easy," says Mrs. Roth. "Yes, sir,
United Press and Associated Press News
Business
Slow With
Stale Car
Inspectors
The North Carolina Stale car in
spection lane has been set up here
this week-but Superintendent C.
P Sawyer says that motorists have
been shying awav from the in
spection like the measles.
Waynesville car owners did
fairly well in the first round of
the inspection Mr. Sawyer says
that about a third of the cars in
Haywood county were checked in
that period, which is average for
the eight counties that his inspec
tion crew works. But things are
slowing down this quarter.
"People are going to wait until
October, the next time we'll be at
Waynesville, and there's going to
be one big rush," said Mr. Sawyer.
"I want to urge all motorists to
have their cars inspected this
week while we have plenty of
time. There will be no waiting
and no expense to the check-up.
But they had better come on be
fore it is too late."
The lane here will be in opera
tion until July 13.
On Friday of last -week an av
erage day for this area 77 cars
were checked through the lane. Of
this number, 32 cars were ap
proved by the Inspectors and 45
were rejected for mechanical de
fects. Most of the rejects have been
because of faulty headlights, ac
cording to the figures kept by the
inspection crew. Thirty cars were
turned back Friday because of
headlight trouble. The local i
(Continued on Page Eight)
Over 100 People
Will Tour South
From This County
Over 100 farmers from Hay
wood county will be in the caravan
which will make an agricultural
tour of the South in early August.
Wayne Corpening, the county
agent, announced that the tour
would begin at Waynesville Au
gust 3 and extend to August 6.
The sixth annual tour from
Haywood county, this caravan will
include many wives in the roll call.
The group will be feted at three
banquets on the southward swing.
It will visit two farm experiment
stations and will observe farm
methods on cattle, dairy, tobacco,
and horticulture.
The tour will roll through Chat
tannoea. Tenn.. Sheffield, Ala.,
and Tullahoma, Tenn. in its 870 j
mile juant. It will visit the Wil- !
son and Wheeler dams in Tennes
see and Lookout Mountain.
Mr. Corpening said that the tour
will be broken up into three one
day sections. A close schedule of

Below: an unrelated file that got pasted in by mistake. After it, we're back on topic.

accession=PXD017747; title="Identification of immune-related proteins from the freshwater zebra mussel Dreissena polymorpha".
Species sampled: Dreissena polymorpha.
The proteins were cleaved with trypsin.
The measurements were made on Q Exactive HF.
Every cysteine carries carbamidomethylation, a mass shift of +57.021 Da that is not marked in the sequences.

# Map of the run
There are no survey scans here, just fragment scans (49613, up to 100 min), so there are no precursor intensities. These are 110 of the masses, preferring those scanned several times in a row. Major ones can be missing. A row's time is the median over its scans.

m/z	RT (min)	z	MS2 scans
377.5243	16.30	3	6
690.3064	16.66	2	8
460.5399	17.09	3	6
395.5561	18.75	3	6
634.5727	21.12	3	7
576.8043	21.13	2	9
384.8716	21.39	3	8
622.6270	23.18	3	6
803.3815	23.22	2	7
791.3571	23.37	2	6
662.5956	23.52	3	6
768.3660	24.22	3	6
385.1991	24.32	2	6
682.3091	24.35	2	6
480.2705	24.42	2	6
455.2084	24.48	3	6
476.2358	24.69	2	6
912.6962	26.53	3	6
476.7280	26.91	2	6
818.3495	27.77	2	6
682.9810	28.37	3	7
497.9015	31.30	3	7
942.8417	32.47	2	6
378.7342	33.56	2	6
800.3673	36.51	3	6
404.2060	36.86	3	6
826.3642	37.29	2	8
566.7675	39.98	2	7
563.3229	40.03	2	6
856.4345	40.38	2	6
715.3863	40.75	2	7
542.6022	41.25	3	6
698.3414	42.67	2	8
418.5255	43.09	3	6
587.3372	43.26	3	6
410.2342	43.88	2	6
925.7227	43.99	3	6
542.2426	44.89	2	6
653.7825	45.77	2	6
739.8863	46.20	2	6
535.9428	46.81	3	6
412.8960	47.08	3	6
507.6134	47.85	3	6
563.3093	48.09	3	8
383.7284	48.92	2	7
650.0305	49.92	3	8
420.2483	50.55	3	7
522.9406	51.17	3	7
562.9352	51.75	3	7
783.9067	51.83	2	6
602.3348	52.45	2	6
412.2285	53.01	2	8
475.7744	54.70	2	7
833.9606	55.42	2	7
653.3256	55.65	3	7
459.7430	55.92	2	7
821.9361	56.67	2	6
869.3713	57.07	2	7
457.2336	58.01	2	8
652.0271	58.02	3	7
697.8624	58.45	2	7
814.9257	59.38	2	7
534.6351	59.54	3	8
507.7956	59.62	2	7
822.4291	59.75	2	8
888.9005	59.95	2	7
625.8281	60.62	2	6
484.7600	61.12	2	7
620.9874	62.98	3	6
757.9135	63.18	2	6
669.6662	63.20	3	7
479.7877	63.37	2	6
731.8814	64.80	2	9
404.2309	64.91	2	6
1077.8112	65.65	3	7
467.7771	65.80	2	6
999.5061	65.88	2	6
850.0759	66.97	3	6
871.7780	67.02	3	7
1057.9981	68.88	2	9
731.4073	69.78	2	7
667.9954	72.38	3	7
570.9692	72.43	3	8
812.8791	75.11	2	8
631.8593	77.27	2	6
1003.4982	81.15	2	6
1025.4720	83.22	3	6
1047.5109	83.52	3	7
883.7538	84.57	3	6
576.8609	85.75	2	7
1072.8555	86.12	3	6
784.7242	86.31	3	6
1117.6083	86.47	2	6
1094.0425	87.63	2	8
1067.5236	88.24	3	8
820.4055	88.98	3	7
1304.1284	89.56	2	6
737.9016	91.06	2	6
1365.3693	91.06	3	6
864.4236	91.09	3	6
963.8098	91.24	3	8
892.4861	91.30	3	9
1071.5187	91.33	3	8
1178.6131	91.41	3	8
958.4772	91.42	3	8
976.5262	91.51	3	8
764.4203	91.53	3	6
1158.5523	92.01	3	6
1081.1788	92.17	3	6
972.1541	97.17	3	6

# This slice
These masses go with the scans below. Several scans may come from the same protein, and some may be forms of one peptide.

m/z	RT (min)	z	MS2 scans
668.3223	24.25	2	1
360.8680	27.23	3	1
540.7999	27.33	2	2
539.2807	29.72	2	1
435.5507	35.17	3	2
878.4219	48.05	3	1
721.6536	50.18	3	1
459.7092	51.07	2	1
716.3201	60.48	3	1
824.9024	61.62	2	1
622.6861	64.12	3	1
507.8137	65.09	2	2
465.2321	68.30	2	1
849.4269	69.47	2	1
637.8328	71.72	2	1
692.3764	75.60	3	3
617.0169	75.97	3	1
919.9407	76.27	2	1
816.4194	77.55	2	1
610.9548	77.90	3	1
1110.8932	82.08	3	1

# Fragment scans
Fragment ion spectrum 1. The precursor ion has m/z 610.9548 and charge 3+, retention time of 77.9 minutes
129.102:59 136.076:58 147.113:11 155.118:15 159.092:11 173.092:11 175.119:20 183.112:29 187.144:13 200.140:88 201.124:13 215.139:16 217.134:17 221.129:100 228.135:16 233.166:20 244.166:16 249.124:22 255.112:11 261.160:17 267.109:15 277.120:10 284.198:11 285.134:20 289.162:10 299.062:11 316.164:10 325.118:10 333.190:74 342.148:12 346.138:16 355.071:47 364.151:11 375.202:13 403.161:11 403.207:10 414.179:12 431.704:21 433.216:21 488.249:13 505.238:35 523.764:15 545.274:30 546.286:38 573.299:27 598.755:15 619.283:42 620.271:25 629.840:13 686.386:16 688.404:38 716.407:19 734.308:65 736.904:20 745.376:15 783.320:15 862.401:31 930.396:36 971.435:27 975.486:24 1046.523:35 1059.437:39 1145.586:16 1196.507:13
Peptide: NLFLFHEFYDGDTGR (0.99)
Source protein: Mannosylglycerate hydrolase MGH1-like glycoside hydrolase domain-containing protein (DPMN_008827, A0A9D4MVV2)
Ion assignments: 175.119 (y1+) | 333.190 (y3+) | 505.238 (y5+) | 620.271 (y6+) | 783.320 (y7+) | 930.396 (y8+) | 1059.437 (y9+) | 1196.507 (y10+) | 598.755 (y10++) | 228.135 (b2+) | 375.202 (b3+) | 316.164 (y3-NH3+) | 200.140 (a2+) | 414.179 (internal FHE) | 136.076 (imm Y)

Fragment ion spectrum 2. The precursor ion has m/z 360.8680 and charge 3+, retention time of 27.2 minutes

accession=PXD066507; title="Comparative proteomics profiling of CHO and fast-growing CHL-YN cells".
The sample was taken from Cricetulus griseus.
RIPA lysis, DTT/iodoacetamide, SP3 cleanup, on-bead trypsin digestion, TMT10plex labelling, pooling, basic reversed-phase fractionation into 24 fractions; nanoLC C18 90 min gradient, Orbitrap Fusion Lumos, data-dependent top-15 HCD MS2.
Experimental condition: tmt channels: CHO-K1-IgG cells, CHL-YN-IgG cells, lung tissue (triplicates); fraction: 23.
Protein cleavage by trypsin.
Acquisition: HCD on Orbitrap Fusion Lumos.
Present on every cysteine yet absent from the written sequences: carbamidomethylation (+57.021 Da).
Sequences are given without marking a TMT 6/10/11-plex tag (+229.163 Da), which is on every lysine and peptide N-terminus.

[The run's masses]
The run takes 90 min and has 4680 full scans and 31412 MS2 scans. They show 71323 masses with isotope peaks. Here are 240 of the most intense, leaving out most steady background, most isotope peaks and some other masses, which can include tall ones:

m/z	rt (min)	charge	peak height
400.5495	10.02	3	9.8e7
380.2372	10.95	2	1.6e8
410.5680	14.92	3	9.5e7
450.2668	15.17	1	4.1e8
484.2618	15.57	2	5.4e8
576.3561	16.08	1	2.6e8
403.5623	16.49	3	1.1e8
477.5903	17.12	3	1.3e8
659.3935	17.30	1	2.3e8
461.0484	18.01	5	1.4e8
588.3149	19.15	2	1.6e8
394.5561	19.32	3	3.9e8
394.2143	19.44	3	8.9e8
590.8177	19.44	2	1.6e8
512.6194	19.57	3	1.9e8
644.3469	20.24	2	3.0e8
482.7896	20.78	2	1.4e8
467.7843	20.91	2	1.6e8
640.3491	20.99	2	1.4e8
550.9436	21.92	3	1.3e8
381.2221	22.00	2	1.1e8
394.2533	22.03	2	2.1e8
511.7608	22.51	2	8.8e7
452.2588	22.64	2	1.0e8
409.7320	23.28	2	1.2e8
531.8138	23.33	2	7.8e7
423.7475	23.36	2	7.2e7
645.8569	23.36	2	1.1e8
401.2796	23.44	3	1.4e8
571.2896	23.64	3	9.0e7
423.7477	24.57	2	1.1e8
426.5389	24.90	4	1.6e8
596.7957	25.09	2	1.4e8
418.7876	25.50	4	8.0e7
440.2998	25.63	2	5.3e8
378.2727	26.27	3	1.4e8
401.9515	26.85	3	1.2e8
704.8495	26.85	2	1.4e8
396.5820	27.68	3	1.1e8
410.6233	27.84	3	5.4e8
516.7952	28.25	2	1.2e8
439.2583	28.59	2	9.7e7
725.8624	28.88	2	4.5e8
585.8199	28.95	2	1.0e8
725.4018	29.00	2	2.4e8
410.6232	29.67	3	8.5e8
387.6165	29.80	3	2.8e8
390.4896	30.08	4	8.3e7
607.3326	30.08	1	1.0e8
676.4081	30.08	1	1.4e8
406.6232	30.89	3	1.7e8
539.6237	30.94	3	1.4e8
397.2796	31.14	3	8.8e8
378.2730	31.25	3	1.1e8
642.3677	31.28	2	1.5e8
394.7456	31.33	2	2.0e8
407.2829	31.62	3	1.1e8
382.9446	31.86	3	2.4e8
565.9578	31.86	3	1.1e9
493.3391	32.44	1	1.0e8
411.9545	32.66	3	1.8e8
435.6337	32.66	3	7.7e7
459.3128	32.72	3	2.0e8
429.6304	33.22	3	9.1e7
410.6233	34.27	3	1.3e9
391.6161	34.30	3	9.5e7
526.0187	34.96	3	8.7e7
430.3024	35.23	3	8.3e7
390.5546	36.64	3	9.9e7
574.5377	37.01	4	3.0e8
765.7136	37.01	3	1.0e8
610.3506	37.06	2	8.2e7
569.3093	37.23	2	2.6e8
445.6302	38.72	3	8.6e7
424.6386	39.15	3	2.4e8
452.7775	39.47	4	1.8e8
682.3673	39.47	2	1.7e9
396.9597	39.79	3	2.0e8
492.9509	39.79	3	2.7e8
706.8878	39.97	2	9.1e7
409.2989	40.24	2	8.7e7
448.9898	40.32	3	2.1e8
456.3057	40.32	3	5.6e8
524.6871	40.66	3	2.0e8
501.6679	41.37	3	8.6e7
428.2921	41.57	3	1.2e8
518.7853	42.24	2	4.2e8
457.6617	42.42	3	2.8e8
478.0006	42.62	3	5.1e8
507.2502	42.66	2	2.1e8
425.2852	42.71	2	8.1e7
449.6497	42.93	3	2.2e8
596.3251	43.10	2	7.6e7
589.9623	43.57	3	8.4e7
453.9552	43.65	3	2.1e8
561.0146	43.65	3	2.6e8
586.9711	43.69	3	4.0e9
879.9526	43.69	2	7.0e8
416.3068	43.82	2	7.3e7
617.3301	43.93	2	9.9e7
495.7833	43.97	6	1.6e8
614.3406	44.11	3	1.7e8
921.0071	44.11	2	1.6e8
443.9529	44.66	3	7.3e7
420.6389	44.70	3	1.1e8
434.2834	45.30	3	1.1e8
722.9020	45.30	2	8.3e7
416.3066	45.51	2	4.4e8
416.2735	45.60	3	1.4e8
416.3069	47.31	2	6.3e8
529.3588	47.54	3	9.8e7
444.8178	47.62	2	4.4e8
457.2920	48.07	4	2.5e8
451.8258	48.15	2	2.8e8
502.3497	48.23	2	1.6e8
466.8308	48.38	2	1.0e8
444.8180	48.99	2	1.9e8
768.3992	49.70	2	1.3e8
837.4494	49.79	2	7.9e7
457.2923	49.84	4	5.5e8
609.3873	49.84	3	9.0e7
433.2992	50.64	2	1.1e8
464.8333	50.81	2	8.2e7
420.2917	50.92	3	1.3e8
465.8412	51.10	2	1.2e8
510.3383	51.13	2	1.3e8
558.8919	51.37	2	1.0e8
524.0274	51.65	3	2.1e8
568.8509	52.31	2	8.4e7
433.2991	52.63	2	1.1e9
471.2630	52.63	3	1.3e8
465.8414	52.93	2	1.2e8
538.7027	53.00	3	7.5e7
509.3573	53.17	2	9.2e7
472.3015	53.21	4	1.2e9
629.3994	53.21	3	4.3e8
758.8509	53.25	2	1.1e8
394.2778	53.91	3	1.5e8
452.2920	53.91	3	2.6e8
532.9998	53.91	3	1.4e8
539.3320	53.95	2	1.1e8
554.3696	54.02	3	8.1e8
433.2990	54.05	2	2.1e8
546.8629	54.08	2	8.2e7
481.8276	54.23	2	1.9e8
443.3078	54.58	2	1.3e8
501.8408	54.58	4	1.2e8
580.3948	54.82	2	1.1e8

events has been worked out by
the county agent.
I can outwalk plenty of people one
third my age. They say to me,
'when are you going to get tired,'
but when they're sitting by the
road exhausted I'm still going."
Mrs. Roth was a member of the
famed Bernard MacFadden walk
ing contingent which traveled 618
miles in 30 days. They started at
Philadelphia, went to New York
and on up through the mountains.
Mrs. Roth was the only Southern
er in the crew and one of the few
to make a perfect record on the
trip.
"Those young people said 'when
are you going to give up and go
back to Alabama'," relates Mrs.
Roth. "But I wag in perfect shape
'Continued on Page Eight)
AN INDEPENDENCE DAY TRIBUTE
r
I i v v Jtr
i - m
COMMEMORATING INDEPENDENCE PAY July 4 Sgt. Doris Bedal of
San Jose, Cal, and SSgt. Robert McNeil of Washington, D. C, place a
floral tribute upon America's first "grave of the unknown soldier."
Erected by Children of the American Revolution, the tablet is in the Old
Meeting House cemetery , Alexandria, Va. H begins: "Here lies a soldier
of the Revolution whose identity is known but to God." (fnteritational)
Large Crowds Attend
Programs On Fourth
Dr. Paul I loon Deliv
ered Address on
Democracy Here
Monday
A large crowd heard Dr. Paul
Hoon, pastor of the First Metho
dist church of Philadelphia, as he
delivered the annual Independence
Day address at the high school
stadium here Monday morning.
Dr. Moon's address as the last
part of the formal program for
the third annual event, with the
State Fox Hound Bench Show,
scheduled to begin promptly at
2 o'clock. Kerytliing was in
readiness for a record-breaking
show, as The Mountaineer went to